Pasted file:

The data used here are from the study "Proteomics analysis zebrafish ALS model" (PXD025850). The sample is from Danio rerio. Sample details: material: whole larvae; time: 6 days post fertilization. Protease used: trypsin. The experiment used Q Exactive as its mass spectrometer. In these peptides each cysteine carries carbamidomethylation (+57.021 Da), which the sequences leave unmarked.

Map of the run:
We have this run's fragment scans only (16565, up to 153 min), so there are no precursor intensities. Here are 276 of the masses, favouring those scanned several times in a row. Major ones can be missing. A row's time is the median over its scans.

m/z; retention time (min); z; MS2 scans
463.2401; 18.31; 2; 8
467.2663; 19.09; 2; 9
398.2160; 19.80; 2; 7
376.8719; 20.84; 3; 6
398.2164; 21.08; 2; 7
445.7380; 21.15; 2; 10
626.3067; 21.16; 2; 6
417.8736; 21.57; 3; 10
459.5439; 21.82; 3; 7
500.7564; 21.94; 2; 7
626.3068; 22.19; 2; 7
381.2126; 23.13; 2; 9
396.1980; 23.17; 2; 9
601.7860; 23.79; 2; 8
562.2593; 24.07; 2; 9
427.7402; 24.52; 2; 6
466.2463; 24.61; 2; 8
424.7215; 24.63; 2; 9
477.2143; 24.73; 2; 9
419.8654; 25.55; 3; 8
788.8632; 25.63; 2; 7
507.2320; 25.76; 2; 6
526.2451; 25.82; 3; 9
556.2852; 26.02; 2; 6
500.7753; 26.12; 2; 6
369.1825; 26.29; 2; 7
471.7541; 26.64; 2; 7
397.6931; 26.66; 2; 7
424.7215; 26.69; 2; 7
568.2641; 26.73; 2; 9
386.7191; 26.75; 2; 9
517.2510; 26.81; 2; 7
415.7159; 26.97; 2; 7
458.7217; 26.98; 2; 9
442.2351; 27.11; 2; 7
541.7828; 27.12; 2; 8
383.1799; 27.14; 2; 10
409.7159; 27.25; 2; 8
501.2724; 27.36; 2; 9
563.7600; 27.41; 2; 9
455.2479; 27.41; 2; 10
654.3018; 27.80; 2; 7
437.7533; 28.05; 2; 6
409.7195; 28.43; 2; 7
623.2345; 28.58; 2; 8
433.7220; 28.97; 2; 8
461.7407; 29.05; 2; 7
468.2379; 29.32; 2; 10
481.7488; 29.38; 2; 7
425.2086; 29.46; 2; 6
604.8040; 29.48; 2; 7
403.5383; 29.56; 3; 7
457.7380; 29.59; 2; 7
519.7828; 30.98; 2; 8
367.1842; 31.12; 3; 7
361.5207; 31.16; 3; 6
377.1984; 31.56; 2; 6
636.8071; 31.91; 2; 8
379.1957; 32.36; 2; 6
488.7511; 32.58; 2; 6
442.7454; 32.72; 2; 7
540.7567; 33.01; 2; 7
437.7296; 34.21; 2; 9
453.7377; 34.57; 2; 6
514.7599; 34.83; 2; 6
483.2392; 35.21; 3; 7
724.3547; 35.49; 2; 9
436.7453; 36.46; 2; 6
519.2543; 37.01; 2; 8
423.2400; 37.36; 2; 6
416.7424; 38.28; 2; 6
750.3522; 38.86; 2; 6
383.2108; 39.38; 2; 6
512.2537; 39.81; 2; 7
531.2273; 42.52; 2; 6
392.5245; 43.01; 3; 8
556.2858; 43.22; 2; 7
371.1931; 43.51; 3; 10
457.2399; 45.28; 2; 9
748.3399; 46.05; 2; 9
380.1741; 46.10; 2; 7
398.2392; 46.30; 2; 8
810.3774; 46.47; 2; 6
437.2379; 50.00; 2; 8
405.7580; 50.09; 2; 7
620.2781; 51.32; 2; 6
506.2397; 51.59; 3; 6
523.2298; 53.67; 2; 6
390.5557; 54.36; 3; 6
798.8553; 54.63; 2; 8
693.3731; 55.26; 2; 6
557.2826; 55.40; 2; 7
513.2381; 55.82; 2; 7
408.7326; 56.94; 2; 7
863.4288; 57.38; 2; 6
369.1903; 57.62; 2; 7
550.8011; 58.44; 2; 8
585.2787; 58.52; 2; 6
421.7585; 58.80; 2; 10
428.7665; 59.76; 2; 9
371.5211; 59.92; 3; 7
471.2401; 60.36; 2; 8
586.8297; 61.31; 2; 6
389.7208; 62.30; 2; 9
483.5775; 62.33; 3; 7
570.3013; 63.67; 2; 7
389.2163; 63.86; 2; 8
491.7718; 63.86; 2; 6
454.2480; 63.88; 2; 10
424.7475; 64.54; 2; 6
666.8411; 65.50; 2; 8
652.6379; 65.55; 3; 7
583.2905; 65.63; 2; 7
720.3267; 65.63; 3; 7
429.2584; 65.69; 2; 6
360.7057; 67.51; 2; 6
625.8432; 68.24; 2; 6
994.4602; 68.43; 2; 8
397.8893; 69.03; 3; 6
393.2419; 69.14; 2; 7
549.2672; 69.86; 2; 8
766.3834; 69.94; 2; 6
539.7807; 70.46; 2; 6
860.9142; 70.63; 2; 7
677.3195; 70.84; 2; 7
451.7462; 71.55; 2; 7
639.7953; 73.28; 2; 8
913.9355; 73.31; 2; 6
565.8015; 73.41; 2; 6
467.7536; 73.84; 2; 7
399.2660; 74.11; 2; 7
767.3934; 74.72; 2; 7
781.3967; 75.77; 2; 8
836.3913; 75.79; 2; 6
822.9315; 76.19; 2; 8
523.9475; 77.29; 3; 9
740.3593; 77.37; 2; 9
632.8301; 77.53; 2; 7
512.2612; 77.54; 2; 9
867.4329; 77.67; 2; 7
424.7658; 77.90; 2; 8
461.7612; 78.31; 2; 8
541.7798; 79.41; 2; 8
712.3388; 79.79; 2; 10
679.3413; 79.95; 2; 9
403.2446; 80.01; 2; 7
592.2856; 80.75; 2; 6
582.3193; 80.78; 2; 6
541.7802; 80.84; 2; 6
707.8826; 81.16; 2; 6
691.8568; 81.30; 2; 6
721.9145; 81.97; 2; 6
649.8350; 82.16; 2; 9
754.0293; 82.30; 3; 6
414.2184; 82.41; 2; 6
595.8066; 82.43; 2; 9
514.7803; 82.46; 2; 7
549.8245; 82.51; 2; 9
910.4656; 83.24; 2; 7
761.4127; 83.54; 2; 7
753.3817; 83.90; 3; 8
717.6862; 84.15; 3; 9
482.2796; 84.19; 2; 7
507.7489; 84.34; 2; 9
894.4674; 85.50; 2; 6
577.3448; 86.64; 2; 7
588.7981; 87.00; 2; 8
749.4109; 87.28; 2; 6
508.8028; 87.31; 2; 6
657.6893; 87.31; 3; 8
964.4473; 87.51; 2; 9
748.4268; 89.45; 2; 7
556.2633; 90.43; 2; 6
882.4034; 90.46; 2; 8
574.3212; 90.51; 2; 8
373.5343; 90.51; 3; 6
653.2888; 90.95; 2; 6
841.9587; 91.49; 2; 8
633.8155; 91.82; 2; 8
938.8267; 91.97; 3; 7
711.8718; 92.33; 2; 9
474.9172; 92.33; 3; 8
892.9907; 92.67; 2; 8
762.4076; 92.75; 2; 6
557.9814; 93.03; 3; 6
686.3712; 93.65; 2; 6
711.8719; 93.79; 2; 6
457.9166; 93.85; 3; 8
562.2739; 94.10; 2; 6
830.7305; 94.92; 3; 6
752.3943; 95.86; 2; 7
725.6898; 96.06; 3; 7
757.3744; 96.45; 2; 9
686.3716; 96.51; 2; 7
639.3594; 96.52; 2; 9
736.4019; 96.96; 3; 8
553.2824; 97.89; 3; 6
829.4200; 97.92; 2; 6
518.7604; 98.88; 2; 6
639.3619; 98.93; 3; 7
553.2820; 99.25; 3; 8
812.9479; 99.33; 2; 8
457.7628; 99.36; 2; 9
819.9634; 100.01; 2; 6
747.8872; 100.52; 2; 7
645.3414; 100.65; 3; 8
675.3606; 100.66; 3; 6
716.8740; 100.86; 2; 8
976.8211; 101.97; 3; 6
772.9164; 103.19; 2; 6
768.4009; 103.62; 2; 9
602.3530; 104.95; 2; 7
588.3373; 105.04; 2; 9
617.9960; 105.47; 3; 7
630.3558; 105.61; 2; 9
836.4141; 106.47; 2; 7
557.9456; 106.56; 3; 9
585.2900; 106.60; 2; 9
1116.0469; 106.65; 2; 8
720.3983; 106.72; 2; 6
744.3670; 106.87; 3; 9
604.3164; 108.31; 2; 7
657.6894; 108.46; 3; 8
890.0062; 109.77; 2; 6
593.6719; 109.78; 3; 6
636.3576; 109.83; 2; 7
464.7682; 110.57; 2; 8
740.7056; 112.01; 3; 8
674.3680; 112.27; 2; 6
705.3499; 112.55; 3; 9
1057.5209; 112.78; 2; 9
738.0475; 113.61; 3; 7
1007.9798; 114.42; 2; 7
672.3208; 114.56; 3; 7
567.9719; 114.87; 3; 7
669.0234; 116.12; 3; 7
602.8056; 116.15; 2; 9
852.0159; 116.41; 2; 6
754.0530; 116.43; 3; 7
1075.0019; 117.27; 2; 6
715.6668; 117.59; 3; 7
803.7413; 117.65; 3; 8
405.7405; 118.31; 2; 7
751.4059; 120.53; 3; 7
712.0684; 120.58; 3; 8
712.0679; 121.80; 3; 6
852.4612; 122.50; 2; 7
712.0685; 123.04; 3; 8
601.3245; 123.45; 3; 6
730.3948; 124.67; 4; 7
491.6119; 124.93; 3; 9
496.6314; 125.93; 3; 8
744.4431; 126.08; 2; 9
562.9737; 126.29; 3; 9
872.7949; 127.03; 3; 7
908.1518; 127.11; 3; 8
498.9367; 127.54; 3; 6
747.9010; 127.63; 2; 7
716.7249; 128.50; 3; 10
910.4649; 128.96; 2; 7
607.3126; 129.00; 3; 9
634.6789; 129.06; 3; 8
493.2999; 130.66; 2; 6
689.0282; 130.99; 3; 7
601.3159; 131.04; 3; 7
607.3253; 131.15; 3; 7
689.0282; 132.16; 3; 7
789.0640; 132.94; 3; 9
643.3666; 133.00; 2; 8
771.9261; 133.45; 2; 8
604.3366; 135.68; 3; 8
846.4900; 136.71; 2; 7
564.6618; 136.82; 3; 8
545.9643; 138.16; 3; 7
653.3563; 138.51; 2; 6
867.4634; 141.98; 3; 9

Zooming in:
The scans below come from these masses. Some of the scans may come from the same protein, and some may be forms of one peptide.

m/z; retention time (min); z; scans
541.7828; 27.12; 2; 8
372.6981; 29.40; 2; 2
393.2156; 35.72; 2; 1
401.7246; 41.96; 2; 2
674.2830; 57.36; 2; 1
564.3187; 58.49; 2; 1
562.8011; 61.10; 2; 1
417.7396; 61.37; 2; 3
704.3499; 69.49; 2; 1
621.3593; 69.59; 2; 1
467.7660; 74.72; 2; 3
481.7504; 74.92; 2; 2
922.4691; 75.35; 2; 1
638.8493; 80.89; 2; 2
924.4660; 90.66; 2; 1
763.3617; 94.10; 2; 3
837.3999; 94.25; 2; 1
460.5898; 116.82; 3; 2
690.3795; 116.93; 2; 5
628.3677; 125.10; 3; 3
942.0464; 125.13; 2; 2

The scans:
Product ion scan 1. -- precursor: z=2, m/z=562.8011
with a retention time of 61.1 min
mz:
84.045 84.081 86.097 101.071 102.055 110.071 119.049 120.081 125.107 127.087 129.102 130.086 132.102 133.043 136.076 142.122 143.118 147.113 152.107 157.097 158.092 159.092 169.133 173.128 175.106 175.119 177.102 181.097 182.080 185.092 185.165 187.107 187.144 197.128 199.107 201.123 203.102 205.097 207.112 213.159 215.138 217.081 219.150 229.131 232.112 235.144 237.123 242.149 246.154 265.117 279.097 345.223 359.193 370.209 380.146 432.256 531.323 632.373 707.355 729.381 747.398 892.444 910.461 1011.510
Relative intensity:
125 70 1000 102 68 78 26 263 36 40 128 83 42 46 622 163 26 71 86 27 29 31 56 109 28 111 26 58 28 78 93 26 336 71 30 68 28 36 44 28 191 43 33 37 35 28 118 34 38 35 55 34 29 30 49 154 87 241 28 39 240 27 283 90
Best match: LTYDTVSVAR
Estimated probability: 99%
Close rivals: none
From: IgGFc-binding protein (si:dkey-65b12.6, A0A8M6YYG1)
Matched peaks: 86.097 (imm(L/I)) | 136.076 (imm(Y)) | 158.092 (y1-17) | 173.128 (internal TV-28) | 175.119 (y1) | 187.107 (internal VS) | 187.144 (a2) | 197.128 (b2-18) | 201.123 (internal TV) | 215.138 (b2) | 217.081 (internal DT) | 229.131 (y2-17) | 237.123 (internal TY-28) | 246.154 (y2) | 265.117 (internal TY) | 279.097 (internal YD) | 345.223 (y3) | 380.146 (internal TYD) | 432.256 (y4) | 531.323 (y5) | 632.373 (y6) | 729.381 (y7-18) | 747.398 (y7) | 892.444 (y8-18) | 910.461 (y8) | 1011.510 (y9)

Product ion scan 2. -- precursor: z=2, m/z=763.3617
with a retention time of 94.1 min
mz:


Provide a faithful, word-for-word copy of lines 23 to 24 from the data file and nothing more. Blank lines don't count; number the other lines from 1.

477.2143; 24.73; 2; 9
419.8654; 25.55; 3; 8